John
    John

    JDNSW
    1986 110 County 3.9 diesel
    1970 2a 109 2.25 petrol

  6. #6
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    John

    So you are saying that SIII have late SIIA guards are you?

    If they were first fitted to SIIA then that's what they stay. The fact that SIII used them also is irrelevant.

    Otherwise it's a bit like saying that someone's father got their eye colour or whatever from their kids.

    Just being pedantic I know.

    Diana

    You won't find me on: faceplant; Scipe; Infragam; LumpedIn; ShapCnat or Twitting. I'm just not that interesting.

  7. #7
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    Thanks Diana, that explains a bit about my IIA ute in that case. When I googled up the IIa production run dates last night it indicated the change over from IIa to III was in 1971, but I knew this is what I had under the bonnet. It was complied 6 months after the last IIa produced.

    Cheers
    Slunnie


    ~ Discovery II "Storm" ~ ~ Series IIa 6cyl ute ~ ~ Series II V8 ute ~

  8. #8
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    Seaforth NSW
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    Introduction of Salisbury axle

    Quote Originally Posted by JDNSW View Post
    Sounds like it was one of the last. The Series 2a production ended with the (northern) summer plant closure in about July 1971, although local production would have continued beyond this, as they would have been shipping 2a CKD kits right up till then - and they would not have arrived in Sydney until about August at least. I don't know how long from then until it came off the assembly line, but probably not very long. So I'm guessing that the last 2a assembled in Australia would have been dated 9/71.

    The salisbury diff was never standard on the 2a, but became an option in late production, although I would guess most 2as fitted with them got them later in life, so unless you knew the history or had production records it would be hard to be sure a salisbury diff was original.

    John
    From June 1969 all Land Rovers were provided with larger single-ended 27mm* (1 and 1/16" AF) outside hex wheel nuts but with 9/16" BSF thread that were introduced to "provide increased contact, and to prevent the possibility of slack wheel nuts caused by hexagon corners digging in". Part # 576103. (Land Rover Service Newsletter Vol 3 No 55 June 1969).
    * It actually says 18mm in the Newsletter but this is an error and the size is 1 and 1/16"AF or 27mm.
    There is an uncommon smaller hex single ended wheel nut threaded 9/16"BSF but hex size is the same as the earlier double-ended wheel nuts - 15/16"AF or more correctly 9/16BS / 1/2W socket size. (If you must use a metric socket a 24mm one is the closest fit).

    The Salisbury Transmission Limited rear axle assembly #576764 was introduced in February 1971 to vehicles suffix letter "H" for "Land Rover 109 Bonneted Control Models for certain territories in the Export Market and Station Wagons only in the UK." Axles are numbered 91100001A onwards.#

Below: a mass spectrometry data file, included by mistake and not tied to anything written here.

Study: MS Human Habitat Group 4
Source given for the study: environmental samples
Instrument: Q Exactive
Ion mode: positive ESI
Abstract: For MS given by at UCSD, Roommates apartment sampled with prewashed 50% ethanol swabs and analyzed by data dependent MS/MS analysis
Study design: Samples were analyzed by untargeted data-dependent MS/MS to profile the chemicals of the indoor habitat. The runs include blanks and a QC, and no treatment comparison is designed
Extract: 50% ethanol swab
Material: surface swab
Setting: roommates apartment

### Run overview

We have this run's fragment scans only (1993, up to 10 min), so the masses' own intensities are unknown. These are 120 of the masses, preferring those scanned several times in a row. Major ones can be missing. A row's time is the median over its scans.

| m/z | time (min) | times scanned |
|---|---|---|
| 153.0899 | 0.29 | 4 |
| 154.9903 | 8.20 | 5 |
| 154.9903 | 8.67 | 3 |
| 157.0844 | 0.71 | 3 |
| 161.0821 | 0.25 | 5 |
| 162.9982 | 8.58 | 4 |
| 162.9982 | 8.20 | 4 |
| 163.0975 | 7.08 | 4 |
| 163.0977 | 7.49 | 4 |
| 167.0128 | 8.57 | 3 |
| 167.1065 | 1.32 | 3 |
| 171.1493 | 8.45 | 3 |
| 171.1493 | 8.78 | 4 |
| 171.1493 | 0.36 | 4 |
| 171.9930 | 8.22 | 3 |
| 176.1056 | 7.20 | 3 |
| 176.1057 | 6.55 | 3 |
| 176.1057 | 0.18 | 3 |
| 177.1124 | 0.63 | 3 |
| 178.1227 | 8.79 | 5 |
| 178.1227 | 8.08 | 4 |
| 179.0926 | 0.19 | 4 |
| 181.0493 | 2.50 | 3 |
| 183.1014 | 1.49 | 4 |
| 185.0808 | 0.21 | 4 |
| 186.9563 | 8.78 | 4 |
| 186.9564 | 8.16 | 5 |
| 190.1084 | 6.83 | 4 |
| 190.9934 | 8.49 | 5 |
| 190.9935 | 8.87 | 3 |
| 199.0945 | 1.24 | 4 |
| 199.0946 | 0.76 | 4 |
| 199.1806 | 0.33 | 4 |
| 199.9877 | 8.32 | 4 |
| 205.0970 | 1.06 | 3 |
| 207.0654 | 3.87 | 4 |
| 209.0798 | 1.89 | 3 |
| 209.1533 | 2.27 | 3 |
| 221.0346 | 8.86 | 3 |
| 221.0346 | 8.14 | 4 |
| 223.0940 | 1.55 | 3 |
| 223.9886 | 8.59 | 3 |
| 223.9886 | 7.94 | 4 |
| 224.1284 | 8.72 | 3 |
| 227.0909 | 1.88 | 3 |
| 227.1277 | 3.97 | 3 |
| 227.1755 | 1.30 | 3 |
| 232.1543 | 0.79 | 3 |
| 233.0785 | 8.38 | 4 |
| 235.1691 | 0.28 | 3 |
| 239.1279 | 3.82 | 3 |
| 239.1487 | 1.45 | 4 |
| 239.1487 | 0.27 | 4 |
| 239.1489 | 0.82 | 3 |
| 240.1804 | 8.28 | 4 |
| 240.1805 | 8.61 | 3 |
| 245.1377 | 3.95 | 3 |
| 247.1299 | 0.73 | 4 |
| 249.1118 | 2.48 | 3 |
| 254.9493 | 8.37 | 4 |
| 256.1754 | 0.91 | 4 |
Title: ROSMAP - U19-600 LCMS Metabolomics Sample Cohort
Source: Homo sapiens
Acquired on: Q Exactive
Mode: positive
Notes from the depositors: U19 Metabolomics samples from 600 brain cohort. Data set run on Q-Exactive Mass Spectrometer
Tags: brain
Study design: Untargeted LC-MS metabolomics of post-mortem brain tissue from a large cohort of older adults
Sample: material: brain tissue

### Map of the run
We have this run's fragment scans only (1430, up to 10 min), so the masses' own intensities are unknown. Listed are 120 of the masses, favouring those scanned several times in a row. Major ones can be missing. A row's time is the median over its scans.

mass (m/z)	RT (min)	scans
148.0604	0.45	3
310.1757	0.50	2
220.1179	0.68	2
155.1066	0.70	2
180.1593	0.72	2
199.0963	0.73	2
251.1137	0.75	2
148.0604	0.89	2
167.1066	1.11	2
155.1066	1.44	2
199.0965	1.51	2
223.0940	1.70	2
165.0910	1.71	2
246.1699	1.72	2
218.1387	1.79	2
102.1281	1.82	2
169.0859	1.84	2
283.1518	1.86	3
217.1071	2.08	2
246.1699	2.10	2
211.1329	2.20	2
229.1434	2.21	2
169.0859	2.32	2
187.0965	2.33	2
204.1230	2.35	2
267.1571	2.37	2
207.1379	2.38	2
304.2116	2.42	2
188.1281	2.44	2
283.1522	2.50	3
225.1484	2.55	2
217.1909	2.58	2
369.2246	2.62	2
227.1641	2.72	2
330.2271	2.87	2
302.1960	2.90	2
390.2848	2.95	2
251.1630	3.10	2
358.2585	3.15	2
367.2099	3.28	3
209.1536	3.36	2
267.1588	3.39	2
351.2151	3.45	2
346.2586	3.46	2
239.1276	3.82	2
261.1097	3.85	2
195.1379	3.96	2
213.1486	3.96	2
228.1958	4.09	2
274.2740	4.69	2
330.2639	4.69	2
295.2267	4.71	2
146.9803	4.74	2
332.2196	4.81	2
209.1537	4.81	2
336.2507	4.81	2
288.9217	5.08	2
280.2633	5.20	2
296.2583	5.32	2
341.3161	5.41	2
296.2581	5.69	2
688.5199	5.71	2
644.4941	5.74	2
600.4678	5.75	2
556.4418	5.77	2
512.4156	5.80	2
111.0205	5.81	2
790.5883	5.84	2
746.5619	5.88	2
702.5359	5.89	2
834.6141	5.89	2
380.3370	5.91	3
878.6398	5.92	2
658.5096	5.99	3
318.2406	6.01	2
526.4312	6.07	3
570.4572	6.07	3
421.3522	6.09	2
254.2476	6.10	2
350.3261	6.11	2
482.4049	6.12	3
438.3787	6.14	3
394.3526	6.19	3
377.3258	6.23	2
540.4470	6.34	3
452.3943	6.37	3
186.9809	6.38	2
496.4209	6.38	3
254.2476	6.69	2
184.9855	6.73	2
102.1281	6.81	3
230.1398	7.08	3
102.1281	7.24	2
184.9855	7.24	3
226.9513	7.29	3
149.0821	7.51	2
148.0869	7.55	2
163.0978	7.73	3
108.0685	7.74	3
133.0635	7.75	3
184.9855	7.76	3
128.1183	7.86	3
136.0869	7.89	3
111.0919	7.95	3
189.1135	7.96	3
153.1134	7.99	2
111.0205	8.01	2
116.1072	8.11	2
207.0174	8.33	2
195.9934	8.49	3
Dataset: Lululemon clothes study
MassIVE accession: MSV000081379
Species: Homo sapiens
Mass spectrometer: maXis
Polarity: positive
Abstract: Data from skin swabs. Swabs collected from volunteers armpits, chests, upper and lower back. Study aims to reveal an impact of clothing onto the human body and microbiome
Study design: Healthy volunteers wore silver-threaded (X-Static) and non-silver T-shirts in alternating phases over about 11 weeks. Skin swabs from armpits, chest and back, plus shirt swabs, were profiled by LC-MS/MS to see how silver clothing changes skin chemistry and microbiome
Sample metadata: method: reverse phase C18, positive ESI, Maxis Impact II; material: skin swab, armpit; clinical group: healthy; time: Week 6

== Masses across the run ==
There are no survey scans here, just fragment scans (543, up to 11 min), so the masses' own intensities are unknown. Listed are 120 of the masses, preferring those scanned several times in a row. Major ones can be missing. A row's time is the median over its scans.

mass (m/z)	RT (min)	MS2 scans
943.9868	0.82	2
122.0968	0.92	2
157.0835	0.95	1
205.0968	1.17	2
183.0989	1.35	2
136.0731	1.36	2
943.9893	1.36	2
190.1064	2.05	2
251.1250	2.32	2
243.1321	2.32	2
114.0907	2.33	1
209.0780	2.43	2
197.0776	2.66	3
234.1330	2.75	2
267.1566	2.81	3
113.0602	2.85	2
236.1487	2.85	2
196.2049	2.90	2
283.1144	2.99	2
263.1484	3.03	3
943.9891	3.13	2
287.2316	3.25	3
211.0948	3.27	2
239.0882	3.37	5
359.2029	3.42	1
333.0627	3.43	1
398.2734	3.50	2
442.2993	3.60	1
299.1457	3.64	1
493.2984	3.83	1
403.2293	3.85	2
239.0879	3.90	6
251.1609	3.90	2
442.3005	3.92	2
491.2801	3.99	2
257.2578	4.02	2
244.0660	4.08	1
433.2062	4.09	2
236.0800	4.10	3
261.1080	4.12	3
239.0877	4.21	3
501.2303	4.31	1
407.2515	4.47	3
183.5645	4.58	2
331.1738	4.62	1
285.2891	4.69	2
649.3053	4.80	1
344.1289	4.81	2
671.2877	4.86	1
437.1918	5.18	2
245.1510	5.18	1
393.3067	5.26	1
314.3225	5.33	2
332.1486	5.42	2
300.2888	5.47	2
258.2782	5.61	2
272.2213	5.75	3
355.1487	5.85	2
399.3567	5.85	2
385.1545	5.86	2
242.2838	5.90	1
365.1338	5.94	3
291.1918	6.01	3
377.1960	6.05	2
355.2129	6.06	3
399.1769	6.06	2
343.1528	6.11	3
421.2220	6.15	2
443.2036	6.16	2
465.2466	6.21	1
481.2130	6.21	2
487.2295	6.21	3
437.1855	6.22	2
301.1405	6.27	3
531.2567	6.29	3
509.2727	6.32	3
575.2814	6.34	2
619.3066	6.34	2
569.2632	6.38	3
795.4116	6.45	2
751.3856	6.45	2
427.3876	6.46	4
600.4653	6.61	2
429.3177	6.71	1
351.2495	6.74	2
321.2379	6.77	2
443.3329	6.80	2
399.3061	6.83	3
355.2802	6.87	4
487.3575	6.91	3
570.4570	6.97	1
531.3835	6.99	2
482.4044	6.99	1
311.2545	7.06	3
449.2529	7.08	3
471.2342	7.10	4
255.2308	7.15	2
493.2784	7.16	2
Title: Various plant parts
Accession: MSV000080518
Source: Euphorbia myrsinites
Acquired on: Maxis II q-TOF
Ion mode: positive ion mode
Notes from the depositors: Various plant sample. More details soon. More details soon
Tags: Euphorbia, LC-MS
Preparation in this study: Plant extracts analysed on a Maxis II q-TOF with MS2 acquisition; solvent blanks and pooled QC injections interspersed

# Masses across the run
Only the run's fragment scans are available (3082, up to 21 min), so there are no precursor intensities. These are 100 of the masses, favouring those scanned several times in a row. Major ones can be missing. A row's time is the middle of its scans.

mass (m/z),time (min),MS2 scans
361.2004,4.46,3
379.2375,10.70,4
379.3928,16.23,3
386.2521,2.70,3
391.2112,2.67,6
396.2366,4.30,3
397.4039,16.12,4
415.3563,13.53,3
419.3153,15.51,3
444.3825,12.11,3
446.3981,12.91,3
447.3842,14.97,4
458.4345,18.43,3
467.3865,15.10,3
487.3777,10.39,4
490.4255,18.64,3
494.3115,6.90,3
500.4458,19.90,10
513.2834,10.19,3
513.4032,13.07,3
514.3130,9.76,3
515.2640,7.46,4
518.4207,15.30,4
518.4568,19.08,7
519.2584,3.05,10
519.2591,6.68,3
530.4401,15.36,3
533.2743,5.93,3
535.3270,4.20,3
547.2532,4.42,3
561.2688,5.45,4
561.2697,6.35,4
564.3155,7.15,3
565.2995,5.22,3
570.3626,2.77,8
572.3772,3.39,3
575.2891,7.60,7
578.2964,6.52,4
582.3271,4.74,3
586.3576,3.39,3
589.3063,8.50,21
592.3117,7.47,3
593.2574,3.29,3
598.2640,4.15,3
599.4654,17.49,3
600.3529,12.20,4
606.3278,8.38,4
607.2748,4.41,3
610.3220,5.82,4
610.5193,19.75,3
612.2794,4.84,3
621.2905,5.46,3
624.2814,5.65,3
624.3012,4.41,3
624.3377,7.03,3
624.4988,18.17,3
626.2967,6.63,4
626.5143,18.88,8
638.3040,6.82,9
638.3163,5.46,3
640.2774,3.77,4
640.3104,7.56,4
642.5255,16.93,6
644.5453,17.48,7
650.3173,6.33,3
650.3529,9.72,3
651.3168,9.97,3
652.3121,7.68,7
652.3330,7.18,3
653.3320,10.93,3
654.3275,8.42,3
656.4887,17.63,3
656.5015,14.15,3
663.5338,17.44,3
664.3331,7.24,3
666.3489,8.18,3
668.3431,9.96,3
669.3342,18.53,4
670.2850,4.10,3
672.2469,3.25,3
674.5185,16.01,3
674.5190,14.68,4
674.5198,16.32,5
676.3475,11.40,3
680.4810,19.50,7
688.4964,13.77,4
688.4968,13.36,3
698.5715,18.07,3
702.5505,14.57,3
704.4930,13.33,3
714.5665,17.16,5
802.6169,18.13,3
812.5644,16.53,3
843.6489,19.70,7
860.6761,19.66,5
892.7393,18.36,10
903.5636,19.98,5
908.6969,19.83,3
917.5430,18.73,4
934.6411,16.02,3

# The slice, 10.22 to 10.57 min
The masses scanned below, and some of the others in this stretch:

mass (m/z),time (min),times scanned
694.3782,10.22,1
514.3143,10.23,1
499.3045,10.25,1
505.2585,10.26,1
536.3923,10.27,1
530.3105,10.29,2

All Salisburys were fitted with 16mm wheel studs and 27mm hex size wheel nuts. (Land Rover Service Newsletters Vol 3 No 21A; Vol 3, No 30, Dec 1971).

    # A later Land Rover Service Information, Vol 1, No 2, Item 7 corrects this information;"the axles are actually numbered in the range commencing H71/43 onwards"

    In early 1971 metric wheel studs and nuts with the same outside hex size (27mm) but threaded 16mm to fit 16mm wheel studs were introduced. (Land Rover Service Newsletter Vol 3 No 22, Item 135 - Mar 1971). The larger holed brake drums were introduced at this time. This means that the last 2As should have metric studs and wheel nuts. Later Land Rovers and Range Rovers fitted with steel wheels use these wheel nuts also.

    With the introduction of the Series III in September 1971 all 109 models were fitted with the Salisbury axle, all Series III wheel studs and nuts should be metric. Series III vehicles began arriving in Australia in March/April 1972.

    Both "G" and "H" suffix Series 2A 109"WB were imported in the latter half of 1971 and early 1972 and I remember vehicles assembled at Pressed Metal Corporation, both 4 cyl and 6 cyl engines and different body styles - Hardtop and Chassis Cab - fitted with the Salisbury axle.

    Bob
    Last edited by bobslandies; 27th February 2010 at 11:04 AM. Reason: Additional clarifying size info on wheel nuts.

  9. #9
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    Quote Originally Posted by Lotz-A-Landies View Post
    John

    So you are saying that SIII have late SIIA guards are you?

    If they were first fitted to SIIA then that's what they stay. The fact that SIII used them also is irrelevant.

    Otherwise it's a bit like saying that someone's father got their eye colour or whatever from their kids.

    Just being pedantic I know.

    Diana
    Yes, you are right of course. On both counts - they are late S2a guards - and you are being pedantic!

    John
    John

    JDNSW
    1986 110 County 3.9 diesel
    1970 2a 109 2.25 petrol

  10. #10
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    Quote Originally Posted by Slunnie View Post
    Thanks Diana, that explains a bit about my IIA ute in that case. When I googled up the IIa production run dates last night it indicated the change over from IIa to III was in 1971, but I knew this is what I had under the bonnet. It was complied 6 months after the last IIa produced.

    Simon,

    Vehicle 34712523H, engine no 34524020B 6 Cyl Chassis Cab, Salisbury Axle, supplied 22.5.72 in a batch to the Grain Elevator Board, Registration No EIC129, fitted with Dunlop RTM (Road Track Major) tyres, keys 916 and 701.

    Afraid the Grenville records can't help with anything else

    Bob